The question posed by the people of Sālā should have provided the Buddha with the opportunity to explain the process of rebirth. Instead what seeems to have happened is that both the Buddha and his hearers have assumed that rebirth simply happens. The only problem is to relate the rebirth to the deeds that allegedly caused it.

It need not be said that the cosmology of the deva worlds as well as the hellish realms (not dealt with in this sutta) is pure myth, The Vedic religion had introduced the deva worlds but not to the detailed extent that it assumed in Buddhist legend.

M 42. Verañjaka Sutta
Discourse to the People of Verañjā

[444] Some people from Verañjā had come to Sāvatthi on some business and hearing of the Buddha went to see him. [NOTE: The discourse he gave them is identical to the Discourse to the people of Sālā (M 41)]

[445-448] Same as [339 - 344] in the Discourse to the people of Sālā (M 41)]

M 43. Mahāvedallasutta
Greater Discourse of the Miscellany

[NOTE: This Sutta consists of a discussion between Maha Kottita and Sāriputta. The Pali term 'Vedella' in the title has been translated as as 'Miscellany' by Horner, as 'Questions and Answers' by Thanissaro Bhikkhu, and as 'Catechism' by Pia Tan. The discussion consisted of the explication of a number of concepts in the Dhamma with Mahā Kottihita introducing the subject and Sāriputta commenting on it.]

[449] The sutta begins with the Buddha at the Jetavana and Mahā Kotthila going to meet Sāriputta. Mahā Kotthila first asks with reference wisdom (paññā, to what is one said to be unwise (djupañña) ? The answer was when one does not know suffering (dukkha), its cause, its elimination and the way to its elimination. His next question was about consciousness (viññāṇa), what it was and whether it was conjoint (saṃsaṭṭāna) or disjoint (visaṅsaṭṭāna) with wisdom (paññā). The answer was they were conjointed and that wisdom was to be developed and consciousness comprehended.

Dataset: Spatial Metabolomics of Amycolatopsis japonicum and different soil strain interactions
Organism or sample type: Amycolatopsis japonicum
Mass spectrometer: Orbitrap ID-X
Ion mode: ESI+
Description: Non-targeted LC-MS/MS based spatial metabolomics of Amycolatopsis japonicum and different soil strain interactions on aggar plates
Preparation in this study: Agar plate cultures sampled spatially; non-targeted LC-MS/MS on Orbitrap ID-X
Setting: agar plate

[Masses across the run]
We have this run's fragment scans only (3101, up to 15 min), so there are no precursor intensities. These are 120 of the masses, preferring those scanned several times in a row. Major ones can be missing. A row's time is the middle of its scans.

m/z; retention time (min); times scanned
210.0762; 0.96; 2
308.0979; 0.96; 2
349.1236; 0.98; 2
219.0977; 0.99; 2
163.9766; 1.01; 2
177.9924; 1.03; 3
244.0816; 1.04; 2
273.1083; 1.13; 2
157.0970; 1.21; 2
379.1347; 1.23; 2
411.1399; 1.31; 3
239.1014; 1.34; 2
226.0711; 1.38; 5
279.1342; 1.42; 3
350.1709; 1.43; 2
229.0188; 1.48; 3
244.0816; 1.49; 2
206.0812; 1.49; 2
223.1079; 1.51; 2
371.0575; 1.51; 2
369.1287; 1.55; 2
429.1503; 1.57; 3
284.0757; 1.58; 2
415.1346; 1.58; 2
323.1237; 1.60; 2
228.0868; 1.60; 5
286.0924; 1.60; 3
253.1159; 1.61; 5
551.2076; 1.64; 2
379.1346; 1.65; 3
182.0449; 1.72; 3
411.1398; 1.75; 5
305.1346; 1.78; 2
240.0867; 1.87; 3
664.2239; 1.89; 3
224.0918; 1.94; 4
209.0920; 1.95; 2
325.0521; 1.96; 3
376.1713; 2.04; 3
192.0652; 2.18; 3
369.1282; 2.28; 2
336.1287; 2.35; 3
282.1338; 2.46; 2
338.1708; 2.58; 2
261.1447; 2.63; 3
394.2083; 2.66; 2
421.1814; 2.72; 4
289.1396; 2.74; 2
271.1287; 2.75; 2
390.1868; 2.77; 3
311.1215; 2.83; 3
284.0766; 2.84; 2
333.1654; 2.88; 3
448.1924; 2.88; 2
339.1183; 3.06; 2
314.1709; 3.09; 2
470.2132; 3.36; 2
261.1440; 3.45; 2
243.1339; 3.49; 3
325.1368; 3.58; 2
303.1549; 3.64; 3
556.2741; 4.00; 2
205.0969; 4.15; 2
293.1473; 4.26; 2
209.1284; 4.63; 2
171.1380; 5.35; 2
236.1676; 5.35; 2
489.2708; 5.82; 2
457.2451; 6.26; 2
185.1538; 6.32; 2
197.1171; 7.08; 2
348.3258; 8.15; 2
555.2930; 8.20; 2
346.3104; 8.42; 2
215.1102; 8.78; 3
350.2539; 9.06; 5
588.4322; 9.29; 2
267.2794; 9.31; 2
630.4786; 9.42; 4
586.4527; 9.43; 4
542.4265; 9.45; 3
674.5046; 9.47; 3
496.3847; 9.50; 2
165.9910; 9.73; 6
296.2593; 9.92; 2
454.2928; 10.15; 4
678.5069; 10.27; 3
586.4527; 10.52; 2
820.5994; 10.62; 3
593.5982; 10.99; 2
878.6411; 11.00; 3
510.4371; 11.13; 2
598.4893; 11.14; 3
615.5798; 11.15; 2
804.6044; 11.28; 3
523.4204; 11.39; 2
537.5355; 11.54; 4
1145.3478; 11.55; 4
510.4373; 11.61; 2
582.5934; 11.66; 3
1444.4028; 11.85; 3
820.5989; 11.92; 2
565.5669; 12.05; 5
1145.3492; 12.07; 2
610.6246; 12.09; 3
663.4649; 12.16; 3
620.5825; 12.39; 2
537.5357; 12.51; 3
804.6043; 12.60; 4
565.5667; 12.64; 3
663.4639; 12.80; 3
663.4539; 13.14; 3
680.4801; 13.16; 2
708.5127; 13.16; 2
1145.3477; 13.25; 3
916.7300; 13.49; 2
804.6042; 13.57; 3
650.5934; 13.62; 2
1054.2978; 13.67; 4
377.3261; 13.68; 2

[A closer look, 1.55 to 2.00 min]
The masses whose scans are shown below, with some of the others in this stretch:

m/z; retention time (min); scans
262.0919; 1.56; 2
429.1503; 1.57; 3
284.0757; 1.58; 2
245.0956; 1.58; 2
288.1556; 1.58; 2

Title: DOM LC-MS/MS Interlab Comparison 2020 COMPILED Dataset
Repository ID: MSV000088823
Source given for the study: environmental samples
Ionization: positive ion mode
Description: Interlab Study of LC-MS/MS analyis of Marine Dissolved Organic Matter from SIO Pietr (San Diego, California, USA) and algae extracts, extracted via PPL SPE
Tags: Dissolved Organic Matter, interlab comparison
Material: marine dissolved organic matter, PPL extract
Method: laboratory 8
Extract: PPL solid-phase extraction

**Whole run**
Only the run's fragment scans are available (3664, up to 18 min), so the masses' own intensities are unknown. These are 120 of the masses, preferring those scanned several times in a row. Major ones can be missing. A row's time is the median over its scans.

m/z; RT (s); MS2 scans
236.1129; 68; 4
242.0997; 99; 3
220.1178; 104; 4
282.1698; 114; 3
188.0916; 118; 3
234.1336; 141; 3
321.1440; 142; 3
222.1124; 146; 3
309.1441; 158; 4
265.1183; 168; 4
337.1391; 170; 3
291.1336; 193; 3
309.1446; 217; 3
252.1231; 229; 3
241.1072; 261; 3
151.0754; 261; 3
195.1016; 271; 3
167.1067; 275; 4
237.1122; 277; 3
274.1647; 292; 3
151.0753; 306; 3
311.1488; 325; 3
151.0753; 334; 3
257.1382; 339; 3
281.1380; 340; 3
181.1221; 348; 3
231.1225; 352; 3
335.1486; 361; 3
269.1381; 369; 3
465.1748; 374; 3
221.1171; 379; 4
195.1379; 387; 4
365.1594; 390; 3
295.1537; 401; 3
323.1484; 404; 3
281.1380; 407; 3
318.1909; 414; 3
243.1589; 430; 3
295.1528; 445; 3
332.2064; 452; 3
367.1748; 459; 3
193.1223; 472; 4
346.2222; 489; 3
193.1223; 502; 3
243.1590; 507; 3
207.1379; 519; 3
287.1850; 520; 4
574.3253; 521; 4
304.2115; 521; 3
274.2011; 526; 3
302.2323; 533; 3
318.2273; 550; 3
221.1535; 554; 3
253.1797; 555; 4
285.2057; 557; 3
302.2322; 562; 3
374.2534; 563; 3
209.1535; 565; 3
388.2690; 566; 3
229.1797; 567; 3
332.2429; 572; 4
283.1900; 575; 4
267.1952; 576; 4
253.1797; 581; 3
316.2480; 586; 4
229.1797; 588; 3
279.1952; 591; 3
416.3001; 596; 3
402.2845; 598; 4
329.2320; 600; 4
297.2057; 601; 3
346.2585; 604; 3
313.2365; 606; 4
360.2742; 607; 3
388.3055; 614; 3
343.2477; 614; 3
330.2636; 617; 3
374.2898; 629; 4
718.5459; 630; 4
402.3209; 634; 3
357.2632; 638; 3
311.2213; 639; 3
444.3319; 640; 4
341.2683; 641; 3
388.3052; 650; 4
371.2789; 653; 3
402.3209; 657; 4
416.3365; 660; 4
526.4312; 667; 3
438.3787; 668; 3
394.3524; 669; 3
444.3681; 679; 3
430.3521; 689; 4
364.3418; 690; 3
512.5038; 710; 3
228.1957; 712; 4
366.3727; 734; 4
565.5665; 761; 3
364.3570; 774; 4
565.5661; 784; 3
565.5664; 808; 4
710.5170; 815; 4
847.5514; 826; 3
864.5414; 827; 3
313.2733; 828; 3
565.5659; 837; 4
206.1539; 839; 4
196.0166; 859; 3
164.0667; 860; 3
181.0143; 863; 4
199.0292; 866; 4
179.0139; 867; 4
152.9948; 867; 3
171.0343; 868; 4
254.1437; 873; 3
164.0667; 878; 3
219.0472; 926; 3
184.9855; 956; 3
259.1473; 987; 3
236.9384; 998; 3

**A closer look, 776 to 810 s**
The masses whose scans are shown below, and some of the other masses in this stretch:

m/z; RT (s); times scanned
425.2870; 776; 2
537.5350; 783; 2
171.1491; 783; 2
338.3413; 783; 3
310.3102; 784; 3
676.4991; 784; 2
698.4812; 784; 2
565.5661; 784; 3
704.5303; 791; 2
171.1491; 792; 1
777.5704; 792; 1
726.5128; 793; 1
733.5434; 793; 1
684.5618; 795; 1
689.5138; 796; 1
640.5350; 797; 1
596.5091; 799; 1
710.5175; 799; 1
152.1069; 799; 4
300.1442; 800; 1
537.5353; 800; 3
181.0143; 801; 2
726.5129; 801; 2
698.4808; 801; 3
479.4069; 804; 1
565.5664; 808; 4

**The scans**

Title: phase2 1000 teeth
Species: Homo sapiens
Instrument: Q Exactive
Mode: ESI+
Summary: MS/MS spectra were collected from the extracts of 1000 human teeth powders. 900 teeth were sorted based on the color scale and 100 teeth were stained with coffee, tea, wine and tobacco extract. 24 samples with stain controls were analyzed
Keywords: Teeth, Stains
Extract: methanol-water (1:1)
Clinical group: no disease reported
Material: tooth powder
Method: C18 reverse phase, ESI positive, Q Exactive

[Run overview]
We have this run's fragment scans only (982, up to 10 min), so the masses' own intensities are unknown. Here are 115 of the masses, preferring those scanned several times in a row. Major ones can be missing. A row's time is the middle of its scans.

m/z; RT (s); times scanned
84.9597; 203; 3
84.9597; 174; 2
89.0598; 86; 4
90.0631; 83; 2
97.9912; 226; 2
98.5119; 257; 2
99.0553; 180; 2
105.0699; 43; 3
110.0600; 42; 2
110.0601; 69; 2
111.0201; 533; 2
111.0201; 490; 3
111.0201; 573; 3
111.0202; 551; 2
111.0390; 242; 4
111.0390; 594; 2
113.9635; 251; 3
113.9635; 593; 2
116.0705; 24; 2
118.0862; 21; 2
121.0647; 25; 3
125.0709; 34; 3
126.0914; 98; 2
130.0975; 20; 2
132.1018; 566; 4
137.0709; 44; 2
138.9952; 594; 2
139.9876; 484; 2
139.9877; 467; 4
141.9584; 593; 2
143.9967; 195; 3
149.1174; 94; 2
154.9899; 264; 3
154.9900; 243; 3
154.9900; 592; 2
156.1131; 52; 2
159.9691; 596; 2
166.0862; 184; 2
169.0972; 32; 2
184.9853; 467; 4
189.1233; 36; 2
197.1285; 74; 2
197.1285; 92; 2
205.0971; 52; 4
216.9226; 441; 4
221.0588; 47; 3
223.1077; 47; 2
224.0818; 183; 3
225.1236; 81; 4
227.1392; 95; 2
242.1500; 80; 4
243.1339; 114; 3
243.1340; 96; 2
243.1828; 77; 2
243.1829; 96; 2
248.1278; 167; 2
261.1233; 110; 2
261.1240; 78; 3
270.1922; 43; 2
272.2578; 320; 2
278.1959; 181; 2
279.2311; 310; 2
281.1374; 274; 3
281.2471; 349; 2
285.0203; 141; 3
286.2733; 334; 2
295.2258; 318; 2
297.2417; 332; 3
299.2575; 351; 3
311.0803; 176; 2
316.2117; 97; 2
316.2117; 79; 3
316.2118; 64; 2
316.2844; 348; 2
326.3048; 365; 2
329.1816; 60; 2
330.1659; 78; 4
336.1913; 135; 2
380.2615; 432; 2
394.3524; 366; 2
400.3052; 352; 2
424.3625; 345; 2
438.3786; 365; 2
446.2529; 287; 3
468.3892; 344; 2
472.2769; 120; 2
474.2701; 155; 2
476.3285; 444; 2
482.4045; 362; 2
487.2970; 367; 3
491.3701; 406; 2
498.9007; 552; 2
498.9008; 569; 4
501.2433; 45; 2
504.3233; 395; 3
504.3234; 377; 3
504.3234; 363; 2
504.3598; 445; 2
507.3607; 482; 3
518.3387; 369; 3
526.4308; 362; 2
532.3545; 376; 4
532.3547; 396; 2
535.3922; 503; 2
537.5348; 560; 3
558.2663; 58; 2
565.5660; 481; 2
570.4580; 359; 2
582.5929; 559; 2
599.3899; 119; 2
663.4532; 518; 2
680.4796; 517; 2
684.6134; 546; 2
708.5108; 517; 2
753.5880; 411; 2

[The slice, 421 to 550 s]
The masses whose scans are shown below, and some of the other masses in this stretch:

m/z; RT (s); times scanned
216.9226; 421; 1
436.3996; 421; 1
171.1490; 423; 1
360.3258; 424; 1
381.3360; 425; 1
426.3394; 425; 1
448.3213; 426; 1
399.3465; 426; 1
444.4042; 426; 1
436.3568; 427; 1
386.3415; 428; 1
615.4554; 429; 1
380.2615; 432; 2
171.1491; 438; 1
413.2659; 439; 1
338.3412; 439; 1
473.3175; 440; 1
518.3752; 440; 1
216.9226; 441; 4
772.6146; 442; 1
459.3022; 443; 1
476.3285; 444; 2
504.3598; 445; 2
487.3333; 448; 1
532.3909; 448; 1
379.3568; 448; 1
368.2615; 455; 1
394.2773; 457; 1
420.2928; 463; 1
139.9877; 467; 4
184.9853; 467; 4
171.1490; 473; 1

[450] The next subject was feeling (vedanā) and what is felt. Pleasure (sukha), pain (dukkha) or neither of them count be felt. The next subject is perception (saññā) and what is percieved. The answer: it perceives colours. Feeling, perception and consciousness are conjoint.

[451] The next question is: what would be known by the purified mind-consciousness released from the five sense-faculties (nissaṭṭhena pañcahi indriyehi parisuddhena manoviññāṇena)? The things that could be known are infinity of space (ananta ākāsa), infinity of consciousness, and the base of nothingness (natthi kiñcī). Wisdom is for the same of direct knowledge (abhiññattha), full understanding (pariāññattha) and abandoning {pahānattha).

[452] Right View. There are two conditions for its arising: the voice of another and appropriate attention. It is assisted by: virtue, learning, discussion, tranquillity and insight.

[453] Becoming (bhava). This is of three kinds: sensual, form and formless. Becoming in the future is brought about by the ephemeral delight of beings hindered by ignorance and fettered by craving. It is stopped by the fading of ignorance and cessation of craving.

[454] The First Jhāna . This is stated in the classic stereotyped phrase: "quite secluded from sensual pleasures, secluded from unwholesome states, accompanied by applied thought and sustained by thought, zest and joy born of seclusion". It requires (1) initial application (vitakka), (2) sustained application (vicāra), (3) zest (pīti), (4) joy (sukha), and (5) mental oneness (citta-ekaggata). It abandons sensual desire, ill will, sloth & torpor, restlessness & anxiety, and uncertainty. And there occurs directed thought, evaluation, rapture, pleasure, & singleness of mind.

[455-457] The Five Faculties. These are the eye, ear, note tongue and body. They are said to depend on vitality (āyu), i.e. on being alive. Vitality is said to depend on heat (usma) just at the radiance of an oil lamp depends on its flame.

[458-459] Vitality Formations. Here there is a comparison between a person who is dead and a monk who has attained the cessation of perception an feeling. In the former case his mental fabriations have ceased, his vitality is exhausted and his faculties are scattered. In the case of the monk his mental fabrications have ceases but his vitality has not ceased and his faculties are exceptionally clear.

Sāriputta concludes his discourse by stating even more subtle states reached by the monk who has traversed the full path. These are things like the neutral liberation of mind, the singless lieration of mind and the immeasurble liberation of mind, the liberation of mind through nothingnes, and though and emptiness. This is hailed by Mahā Kotthita in the usal mannr.